Market Research is the collection, collation and analysis of data.
It can be done for descriptive, predictive, explanatory or exploratory reasons
A business may research: the market, competitors, products, promotion or pricing
Internal secondary research: existing market research, sales figures, feedback from sales team, accounts, stock movements
External secondary research: Competitors information, government publications, EU data, trade, commerical and general (newspaper) publications
Primary research includes: questionnaires, interviews, surveys (postal or telephone), observation, focus groups, consumer panels and test marketing
Pros and Cons of Market Research
Why do it?
- Minimise risk
- Find out more about customer or markets
- Find gaps in the market
- Gain customers opinions on a product
- Can be inaccurate / unreliable
- Information is only as good as the method used
- Cannot eliminate risk
- Can be expensive and time consuming
A market is anywhere buyers and sellers can meet to exchange goods and services.
Market Share: The proportion of the total market that an business has achieved
Market segmentation involves subdividing markets into groups of customers with different needs, so that they can deliver goods or services to meet their needs.
A market can be segmented by: geographic, demographic, psychographic, or behavioural factors
Advantages: match customer needs, increase profits, target marketing, gain market share of segments
Sales of Goods Act - goods must be: of satisfactory quality, as described, fit for purpose
Businesses must provide a replacement or money back if these conditions are not met.
Trade Descriptions Act - 'Any description of a good or service must not be false or misleading' (verbal descriptions, advertisements)
Weights and Measures Act - It is an offense to incorrectly indicate the amount of a product that is for sale
Working Time Directive - Employees must not be forced to work more than 48 hours per week
Employment Tribunal - It determines disputes between employers and employees. It deals with unfair dismissal, deiscrimination etc.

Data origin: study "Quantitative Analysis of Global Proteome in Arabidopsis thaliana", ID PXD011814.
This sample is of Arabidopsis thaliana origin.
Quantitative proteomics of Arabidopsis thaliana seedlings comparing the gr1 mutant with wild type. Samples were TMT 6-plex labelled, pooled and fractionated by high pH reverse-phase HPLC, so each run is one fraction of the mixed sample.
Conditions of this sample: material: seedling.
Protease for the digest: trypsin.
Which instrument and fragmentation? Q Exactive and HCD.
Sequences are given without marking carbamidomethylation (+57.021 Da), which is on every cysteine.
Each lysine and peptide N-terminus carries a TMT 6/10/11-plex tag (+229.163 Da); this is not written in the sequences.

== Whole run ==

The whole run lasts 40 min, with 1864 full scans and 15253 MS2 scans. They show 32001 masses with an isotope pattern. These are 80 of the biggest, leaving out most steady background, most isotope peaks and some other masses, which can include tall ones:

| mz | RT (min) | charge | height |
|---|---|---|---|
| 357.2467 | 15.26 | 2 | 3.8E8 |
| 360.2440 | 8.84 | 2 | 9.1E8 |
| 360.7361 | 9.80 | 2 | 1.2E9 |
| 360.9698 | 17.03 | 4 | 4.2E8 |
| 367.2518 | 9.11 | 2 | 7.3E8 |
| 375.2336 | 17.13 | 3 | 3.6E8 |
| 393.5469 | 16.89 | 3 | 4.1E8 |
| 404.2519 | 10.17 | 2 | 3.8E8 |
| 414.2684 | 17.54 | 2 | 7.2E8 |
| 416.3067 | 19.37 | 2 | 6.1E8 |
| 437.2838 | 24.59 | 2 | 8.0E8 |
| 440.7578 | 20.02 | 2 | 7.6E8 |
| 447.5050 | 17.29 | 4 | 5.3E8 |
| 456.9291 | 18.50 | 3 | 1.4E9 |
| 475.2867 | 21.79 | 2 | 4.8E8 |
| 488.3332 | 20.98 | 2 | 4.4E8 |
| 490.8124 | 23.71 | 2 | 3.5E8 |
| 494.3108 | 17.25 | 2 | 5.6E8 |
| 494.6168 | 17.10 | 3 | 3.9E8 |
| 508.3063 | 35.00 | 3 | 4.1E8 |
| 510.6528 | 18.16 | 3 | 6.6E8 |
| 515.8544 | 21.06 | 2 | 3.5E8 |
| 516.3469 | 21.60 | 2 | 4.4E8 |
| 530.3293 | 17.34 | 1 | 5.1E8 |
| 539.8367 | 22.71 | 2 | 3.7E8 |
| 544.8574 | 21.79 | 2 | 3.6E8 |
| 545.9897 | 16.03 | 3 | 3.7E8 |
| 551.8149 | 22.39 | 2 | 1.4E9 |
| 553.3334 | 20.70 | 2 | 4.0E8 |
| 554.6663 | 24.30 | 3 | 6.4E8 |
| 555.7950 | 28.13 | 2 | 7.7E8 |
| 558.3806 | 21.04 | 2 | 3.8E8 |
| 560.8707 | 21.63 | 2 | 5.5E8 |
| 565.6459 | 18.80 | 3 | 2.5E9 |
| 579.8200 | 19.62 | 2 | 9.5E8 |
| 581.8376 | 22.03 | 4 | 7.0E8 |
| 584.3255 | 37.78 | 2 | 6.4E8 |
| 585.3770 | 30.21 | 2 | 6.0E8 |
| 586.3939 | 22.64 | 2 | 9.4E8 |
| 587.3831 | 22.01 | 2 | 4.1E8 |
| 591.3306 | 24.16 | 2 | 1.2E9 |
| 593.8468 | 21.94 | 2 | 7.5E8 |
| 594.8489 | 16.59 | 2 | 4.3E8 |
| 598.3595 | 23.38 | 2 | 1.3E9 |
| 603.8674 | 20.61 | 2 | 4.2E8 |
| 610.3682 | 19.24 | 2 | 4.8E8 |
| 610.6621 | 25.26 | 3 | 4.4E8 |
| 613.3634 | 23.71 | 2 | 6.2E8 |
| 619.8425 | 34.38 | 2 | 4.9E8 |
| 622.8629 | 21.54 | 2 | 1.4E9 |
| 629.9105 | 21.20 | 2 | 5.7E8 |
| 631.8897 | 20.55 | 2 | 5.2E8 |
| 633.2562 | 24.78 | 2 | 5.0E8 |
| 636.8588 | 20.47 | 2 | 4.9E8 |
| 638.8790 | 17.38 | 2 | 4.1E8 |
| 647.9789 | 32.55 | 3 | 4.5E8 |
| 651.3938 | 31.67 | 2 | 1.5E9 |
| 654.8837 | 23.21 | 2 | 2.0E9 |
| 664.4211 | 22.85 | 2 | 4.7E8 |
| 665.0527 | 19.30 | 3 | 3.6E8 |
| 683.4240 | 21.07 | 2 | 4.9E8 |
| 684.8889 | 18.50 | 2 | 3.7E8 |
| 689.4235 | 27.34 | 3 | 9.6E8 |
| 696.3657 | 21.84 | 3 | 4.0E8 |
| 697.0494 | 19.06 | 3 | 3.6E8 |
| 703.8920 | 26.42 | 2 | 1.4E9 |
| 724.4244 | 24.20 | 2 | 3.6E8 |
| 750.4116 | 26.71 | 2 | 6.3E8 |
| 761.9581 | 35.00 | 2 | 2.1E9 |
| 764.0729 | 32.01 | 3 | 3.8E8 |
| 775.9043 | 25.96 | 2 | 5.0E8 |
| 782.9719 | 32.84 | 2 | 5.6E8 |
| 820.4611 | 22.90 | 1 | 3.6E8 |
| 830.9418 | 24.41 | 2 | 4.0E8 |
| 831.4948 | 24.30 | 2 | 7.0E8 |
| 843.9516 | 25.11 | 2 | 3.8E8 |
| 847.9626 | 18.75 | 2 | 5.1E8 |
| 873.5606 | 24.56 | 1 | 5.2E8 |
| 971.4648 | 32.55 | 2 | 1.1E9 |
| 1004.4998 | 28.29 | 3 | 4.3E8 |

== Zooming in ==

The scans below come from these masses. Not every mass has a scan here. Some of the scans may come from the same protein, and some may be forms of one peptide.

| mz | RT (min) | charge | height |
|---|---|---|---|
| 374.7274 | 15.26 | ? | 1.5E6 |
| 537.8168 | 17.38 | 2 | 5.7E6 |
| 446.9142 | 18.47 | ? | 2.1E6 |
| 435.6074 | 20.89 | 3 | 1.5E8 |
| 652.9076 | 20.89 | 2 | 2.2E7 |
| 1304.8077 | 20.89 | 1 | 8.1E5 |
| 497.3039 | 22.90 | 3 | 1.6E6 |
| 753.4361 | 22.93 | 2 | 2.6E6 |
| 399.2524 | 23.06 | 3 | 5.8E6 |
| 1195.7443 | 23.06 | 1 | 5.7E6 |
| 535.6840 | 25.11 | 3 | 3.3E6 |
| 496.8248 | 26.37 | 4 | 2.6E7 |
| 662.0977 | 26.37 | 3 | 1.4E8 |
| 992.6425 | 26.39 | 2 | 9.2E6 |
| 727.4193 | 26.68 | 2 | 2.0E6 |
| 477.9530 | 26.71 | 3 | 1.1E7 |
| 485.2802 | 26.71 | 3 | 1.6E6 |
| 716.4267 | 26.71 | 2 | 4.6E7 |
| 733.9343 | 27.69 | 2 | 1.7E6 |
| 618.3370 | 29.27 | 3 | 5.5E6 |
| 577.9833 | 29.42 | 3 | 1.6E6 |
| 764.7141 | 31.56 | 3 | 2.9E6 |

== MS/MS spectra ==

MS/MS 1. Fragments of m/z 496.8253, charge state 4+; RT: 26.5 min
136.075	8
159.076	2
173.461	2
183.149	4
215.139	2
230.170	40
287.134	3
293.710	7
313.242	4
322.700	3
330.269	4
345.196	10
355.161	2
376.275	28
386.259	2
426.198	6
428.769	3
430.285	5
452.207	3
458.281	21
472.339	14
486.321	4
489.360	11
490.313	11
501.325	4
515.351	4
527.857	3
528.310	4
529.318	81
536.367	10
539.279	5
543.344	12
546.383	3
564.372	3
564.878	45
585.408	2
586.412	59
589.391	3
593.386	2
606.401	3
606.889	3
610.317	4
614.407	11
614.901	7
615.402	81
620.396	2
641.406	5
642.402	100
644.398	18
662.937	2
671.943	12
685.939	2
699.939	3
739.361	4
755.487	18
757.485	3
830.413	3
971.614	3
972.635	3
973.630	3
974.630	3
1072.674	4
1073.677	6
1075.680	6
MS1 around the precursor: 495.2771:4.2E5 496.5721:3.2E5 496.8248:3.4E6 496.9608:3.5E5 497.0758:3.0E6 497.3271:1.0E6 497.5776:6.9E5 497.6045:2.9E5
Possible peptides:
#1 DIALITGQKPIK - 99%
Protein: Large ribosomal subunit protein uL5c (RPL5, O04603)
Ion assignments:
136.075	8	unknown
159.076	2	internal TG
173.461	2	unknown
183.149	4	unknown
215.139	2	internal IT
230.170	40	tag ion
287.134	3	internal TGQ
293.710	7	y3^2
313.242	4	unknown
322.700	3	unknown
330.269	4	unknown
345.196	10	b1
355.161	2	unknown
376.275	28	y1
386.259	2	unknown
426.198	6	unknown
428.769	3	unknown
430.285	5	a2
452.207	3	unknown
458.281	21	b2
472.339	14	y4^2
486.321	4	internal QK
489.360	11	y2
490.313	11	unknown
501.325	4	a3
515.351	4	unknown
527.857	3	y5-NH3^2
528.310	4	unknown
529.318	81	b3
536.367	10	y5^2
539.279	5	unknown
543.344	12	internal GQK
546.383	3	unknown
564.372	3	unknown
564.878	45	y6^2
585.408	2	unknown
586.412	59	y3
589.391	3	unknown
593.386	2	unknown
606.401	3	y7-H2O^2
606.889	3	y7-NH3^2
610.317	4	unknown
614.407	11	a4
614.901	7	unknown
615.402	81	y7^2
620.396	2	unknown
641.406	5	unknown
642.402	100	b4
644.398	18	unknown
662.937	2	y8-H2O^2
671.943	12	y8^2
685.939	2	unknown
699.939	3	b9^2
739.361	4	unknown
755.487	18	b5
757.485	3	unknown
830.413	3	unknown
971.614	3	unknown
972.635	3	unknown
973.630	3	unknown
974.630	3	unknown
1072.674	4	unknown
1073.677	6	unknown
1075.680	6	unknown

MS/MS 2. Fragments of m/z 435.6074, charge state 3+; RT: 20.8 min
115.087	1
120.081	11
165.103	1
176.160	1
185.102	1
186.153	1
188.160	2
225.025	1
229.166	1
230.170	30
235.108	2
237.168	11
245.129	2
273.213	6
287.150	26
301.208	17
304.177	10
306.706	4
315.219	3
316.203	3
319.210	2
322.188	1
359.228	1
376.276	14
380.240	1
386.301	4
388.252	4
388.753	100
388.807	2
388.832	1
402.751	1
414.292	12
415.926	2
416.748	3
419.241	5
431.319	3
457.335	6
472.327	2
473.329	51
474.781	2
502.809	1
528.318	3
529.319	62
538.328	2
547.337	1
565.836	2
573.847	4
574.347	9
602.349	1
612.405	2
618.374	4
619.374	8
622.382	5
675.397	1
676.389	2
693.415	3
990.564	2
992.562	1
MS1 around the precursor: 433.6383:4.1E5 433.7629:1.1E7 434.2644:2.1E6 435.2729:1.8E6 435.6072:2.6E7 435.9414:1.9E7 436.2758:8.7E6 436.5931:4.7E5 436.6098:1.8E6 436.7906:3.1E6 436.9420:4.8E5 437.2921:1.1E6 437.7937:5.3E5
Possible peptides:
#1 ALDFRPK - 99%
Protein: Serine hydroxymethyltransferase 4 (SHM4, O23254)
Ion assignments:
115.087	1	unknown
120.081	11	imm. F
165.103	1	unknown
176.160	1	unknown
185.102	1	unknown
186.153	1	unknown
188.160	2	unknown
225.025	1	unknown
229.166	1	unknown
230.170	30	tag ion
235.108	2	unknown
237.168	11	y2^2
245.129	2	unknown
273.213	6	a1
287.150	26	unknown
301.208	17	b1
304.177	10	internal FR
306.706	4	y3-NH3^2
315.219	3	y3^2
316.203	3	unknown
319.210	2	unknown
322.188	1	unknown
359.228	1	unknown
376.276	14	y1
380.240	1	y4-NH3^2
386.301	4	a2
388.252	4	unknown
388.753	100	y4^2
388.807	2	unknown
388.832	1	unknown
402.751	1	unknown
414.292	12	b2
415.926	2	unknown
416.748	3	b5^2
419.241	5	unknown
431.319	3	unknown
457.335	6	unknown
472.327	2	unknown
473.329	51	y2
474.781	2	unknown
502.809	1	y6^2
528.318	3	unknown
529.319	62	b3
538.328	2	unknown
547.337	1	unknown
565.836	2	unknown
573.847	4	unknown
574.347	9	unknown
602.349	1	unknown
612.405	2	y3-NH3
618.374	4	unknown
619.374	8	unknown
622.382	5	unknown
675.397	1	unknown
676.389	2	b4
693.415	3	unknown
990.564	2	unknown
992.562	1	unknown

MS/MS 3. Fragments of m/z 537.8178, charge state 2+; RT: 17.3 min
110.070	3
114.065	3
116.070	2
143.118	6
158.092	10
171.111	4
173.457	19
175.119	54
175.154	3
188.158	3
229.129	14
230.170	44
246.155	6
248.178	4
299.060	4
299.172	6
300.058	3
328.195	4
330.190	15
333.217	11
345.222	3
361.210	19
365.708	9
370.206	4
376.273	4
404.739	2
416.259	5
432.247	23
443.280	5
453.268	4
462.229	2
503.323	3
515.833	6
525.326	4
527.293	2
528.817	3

Advertising Standards Authority - Adverts should be: legal, honest, decent, responsible. (They can refer businesses to the Office of Fair Trading)
Office of Fair Trading - It aims to make markets work well for consumers by enforcing consumer law and consumer protection (It can investigate, as well as impose fines and imprisonment)
Data Protection Act - It protects data held about employees. Must comply with 8 principles
Competition Commission - Conducts enquires into markets, mergers and regulates major industries
Trading Standards - Aims to eliminate rogue traders and unfair practices from markets
Random - indiscriminate, everyone has an equal chance of being selected
Systematic - Uses a mahtematic formulae to calculate who will be selected (e.g. every 1000th person)
Stratified - Divided into segments thought to be representative of population
Quota - Population segmented by characteritics (less expensive)
Cluster - Population split by geographical location (random sample taken from cluster, quick)
Multi-stage - taking a random sample from another sample (Bury St Edmunds, Suffolk)
Guerrilla Marketing - Make a business or product known on a small budget using non-traditional methods
Advantages - Low cost, simple, targeted, can be changed easily
Methods include: Product giveaways, demonstrations, chalkings/ tree postings, stickers and the internet (pop-ups, banners, viral adverts)
Market Led Marketing - A business chooses to focus purely on the customers needs
The customer is priority, good customer service, good relationships, meets expectations
Asset Led Marketing - A business chooses to focus on its core competencies when developing a new product or service. These may be human, physical (distribution) or intangible (brand/reputation)